TO THE EDITOR:
Editor’s Note: This letter contains one possible spoiler about the “Oppenheimer” film.
“Oppenheimer,” the film, is a three-hour long hot and muddled mess, burdened by conflicting and confusing story lines. Some of it written in stream of consciousness, other parts in narrative with a bit of Kubrick’s 2001 thrown in to justify the IMAX showings.
With no traditional beginning, middle and end, the film’s opening title, “Oppenheimer” curiously only appears at the end of the film.
The performances are uneven as is the dialog. Tom Conti does an excellent job as Einstein. So does Robert Downey, Jr. as Lewis Strauss. Cillian Murphy’s interpretation of Oppenheimer is a bit of a caricature. He acts more with his eyes and less through his body. The lead female roles, acted by Florence Pugh and Emily Blunt, are unfortunately portrayed as one-dimensional — dark, angry, and drunk.
What is this film about? The development of the atomic bomb? The despair of the bomb makers? Japan? WW2? Communism and the red scare? Los Alamos and Trinity sites? Patriotism? All the above and none of the above as well as a few other themes stirred into the pot! This film needs an editor and an edit, and you need a master’s degree in that period’s history.
The power of visiting the closed Trinity site, touching its stone monument, running one’s hands over the embedded and still radioactive glass beads strewn across the desert floor and the beauty and monumental quality of the site is not on display here. I know. I’ve been there twice. The most intriguing moment of the film comes at the very end, when, out of nowhere, JFK is tied to the plot’s resolution. Really????!!!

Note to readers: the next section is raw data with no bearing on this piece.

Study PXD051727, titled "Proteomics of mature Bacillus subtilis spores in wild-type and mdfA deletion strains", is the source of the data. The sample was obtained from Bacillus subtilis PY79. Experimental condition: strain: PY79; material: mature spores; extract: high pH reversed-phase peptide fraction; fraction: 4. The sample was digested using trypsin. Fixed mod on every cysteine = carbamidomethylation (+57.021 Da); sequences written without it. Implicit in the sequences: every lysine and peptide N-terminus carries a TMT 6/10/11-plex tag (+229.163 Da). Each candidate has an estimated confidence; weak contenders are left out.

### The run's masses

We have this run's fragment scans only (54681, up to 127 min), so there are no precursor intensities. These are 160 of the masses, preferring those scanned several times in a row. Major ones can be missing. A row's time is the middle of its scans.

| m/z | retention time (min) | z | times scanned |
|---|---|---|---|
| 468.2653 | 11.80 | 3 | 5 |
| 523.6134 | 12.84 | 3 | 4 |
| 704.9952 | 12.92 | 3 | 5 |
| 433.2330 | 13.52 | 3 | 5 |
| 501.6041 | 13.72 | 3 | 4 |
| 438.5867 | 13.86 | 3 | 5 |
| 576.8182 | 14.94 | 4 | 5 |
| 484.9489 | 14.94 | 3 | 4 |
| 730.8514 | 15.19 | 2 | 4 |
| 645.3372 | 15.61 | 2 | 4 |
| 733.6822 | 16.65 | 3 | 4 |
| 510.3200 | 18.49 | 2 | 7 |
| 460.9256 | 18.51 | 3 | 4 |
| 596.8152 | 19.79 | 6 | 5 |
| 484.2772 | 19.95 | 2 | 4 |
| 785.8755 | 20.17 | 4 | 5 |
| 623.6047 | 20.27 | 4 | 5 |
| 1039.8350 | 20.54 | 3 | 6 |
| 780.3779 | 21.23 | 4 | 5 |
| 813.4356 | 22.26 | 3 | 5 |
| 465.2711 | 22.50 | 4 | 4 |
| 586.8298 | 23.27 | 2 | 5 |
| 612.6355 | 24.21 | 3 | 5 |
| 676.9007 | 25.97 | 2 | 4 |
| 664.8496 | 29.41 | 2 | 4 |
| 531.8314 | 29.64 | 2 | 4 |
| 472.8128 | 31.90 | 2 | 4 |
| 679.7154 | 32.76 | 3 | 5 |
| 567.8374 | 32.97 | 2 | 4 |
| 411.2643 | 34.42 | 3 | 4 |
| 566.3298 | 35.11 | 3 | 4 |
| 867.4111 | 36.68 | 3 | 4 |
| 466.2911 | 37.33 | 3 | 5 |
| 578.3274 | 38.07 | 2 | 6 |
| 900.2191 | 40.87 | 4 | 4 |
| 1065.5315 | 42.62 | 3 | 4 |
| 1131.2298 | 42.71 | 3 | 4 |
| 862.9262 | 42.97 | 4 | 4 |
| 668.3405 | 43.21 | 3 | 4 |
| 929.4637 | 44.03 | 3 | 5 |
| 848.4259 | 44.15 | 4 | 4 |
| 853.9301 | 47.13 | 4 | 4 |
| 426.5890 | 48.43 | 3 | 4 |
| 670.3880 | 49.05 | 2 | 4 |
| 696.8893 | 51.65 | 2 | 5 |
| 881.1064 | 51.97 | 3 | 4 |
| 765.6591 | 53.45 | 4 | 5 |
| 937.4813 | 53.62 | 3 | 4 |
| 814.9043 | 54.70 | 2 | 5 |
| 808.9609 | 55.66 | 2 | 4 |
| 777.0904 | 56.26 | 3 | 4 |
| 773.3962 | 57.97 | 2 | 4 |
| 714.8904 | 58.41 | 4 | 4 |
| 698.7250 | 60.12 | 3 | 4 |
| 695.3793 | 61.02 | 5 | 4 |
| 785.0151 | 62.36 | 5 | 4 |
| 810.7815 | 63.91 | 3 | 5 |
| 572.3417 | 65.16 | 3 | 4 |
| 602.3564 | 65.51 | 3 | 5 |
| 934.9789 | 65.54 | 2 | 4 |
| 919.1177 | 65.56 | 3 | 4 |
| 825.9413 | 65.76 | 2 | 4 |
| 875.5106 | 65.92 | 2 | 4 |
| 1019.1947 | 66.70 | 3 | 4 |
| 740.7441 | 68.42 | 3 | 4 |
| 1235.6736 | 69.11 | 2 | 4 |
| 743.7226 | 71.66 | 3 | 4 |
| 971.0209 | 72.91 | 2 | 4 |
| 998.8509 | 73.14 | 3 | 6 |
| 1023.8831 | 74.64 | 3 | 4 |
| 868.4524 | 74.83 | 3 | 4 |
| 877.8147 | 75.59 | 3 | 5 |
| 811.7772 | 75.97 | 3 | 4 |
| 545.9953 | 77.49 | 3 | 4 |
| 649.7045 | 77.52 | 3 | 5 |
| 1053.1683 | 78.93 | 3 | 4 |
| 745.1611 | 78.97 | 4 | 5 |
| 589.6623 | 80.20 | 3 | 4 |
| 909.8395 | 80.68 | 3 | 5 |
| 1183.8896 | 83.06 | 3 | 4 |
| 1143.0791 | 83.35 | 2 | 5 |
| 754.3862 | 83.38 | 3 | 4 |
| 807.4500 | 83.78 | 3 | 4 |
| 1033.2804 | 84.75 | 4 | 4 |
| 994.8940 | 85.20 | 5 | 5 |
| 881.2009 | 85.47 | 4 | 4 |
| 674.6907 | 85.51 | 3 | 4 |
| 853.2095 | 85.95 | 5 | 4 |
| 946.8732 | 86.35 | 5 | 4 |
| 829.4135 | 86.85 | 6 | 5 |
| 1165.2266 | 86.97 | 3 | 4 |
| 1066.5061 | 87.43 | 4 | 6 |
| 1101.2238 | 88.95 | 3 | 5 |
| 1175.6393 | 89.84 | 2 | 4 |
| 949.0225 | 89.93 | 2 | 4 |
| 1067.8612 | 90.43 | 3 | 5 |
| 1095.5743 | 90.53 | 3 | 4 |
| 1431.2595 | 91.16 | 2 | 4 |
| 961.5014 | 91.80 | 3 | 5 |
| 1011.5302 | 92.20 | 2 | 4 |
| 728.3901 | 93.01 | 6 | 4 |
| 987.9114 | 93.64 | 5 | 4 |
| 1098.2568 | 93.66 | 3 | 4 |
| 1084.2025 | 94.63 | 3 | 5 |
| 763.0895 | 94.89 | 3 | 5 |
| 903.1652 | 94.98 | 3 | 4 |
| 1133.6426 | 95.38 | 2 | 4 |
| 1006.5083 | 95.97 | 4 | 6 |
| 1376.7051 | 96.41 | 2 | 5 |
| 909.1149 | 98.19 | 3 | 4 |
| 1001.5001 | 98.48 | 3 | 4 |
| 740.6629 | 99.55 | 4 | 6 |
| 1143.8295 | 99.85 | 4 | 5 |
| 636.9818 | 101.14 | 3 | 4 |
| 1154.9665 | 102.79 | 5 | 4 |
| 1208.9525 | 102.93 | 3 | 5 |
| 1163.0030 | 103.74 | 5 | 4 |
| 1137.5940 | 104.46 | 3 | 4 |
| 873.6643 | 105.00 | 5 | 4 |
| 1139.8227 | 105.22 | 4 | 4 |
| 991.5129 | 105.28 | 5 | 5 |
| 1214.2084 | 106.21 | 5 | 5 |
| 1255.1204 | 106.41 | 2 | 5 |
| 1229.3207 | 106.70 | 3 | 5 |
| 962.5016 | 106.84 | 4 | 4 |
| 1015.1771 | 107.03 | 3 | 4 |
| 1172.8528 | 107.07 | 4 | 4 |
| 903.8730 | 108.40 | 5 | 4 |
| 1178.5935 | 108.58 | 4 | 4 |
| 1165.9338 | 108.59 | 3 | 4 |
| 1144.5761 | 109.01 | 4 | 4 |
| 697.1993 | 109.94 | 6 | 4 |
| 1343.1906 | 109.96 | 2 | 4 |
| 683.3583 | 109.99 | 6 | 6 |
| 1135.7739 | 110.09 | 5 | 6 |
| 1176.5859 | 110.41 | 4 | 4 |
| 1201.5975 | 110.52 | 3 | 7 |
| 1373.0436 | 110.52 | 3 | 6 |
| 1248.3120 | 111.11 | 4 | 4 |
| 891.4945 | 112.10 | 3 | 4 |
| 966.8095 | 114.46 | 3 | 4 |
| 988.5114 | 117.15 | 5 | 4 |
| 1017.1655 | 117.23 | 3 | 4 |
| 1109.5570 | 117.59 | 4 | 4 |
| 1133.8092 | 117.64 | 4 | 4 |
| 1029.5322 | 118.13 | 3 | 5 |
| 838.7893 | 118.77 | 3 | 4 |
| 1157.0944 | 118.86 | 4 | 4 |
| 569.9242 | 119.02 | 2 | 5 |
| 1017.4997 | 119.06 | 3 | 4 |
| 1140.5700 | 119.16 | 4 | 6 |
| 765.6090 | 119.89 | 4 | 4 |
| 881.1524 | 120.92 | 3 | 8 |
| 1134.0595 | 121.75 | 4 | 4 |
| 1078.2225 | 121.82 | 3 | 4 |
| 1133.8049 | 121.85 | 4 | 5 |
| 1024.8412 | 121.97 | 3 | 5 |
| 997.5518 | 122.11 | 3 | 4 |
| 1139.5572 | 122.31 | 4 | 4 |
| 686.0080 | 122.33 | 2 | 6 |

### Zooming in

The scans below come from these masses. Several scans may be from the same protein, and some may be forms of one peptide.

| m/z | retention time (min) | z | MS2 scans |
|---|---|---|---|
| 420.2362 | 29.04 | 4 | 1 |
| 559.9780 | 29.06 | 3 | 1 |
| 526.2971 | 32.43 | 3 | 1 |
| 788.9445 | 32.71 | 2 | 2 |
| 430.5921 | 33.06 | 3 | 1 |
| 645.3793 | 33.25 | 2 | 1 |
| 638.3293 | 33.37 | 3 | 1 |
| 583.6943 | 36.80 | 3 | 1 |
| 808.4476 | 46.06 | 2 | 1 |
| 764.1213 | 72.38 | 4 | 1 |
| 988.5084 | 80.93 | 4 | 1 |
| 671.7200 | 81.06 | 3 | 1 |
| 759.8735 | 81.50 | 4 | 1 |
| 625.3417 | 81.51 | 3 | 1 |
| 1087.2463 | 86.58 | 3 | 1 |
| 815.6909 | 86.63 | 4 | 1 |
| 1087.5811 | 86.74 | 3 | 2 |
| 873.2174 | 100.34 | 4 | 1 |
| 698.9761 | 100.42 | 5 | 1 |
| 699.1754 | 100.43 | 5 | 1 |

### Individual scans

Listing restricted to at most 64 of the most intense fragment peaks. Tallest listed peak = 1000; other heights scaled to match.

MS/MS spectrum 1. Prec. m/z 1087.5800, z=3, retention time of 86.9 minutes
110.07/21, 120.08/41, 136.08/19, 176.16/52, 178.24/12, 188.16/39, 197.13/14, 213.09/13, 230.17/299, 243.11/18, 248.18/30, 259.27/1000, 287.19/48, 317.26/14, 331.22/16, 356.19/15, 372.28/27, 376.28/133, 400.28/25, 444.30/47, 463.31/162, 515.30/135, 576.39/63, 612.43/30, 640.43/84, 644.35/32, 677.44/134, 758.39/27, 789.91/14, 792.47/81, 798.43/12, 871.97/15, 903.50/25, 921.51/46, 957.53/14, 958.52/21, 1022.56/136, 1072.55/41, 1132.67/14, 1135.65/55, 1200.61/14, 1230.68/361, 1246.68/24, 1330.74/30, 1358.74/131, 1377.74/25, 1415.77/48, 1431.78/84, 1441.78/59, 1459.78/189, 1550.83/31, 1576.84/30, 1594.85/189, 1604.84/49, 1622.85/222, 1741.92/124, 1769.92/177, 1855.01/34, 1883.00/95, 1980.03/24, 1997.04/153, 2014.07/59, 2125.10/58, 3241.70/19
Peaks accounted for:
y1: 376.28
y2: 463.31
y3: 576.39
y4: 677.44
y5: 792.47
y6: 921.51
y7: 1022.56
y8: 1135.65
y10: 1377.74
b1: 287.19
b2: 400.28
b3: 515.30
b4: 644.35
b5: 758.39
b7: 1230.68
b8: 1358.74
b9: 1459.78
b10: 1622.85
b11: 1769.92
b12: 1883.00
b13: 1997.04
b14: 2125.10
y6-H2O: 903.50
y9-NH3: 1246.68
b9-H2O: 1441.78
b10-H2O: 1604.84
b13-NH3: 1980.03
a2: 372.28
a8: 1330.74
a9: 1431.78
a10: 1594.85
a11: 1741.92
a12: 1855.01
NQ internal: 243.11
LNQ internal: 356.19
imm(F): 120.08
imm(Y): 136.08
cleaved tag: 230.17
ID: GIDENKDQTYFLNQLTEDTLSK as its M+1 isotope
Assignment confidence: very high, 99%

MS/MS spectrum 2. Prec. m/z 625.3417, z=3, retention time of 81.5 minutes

Watch MSNBC’s excellent Oppenheimer documentary, “To End All War: Oppenheimer & The Atomic Bomb,” first and then this hot mess second, third and fourth! Bring plenty of water and possibly some oxygen. Good luck.
2 Thumbs Down/1 Thumb Up
— Allen Swerdlowe
Allen Swerdlowe, Architect and Fulbright Specialist, lived in Weston for 27 years. He is the former chair of the Building Committee. He currently resides in New Canaan where he is a Commissioner of Planning and Zoning. Allen’s film for the Discovery Channel, “Journeys to Remember,” a documentary about an incident that takes place off the Irish Coast in preparation for D-Day, has been screened at the Weston Historical Society and played for a month on the Discovery Channel. His father’s work on the Manhattan Project and relationship with Robert Oppenheimer is the subject of a screenplay, “The American Son,” which was considered for production by Paramount Pictures. His father Nathan died of plutonium induced cancer in 1958.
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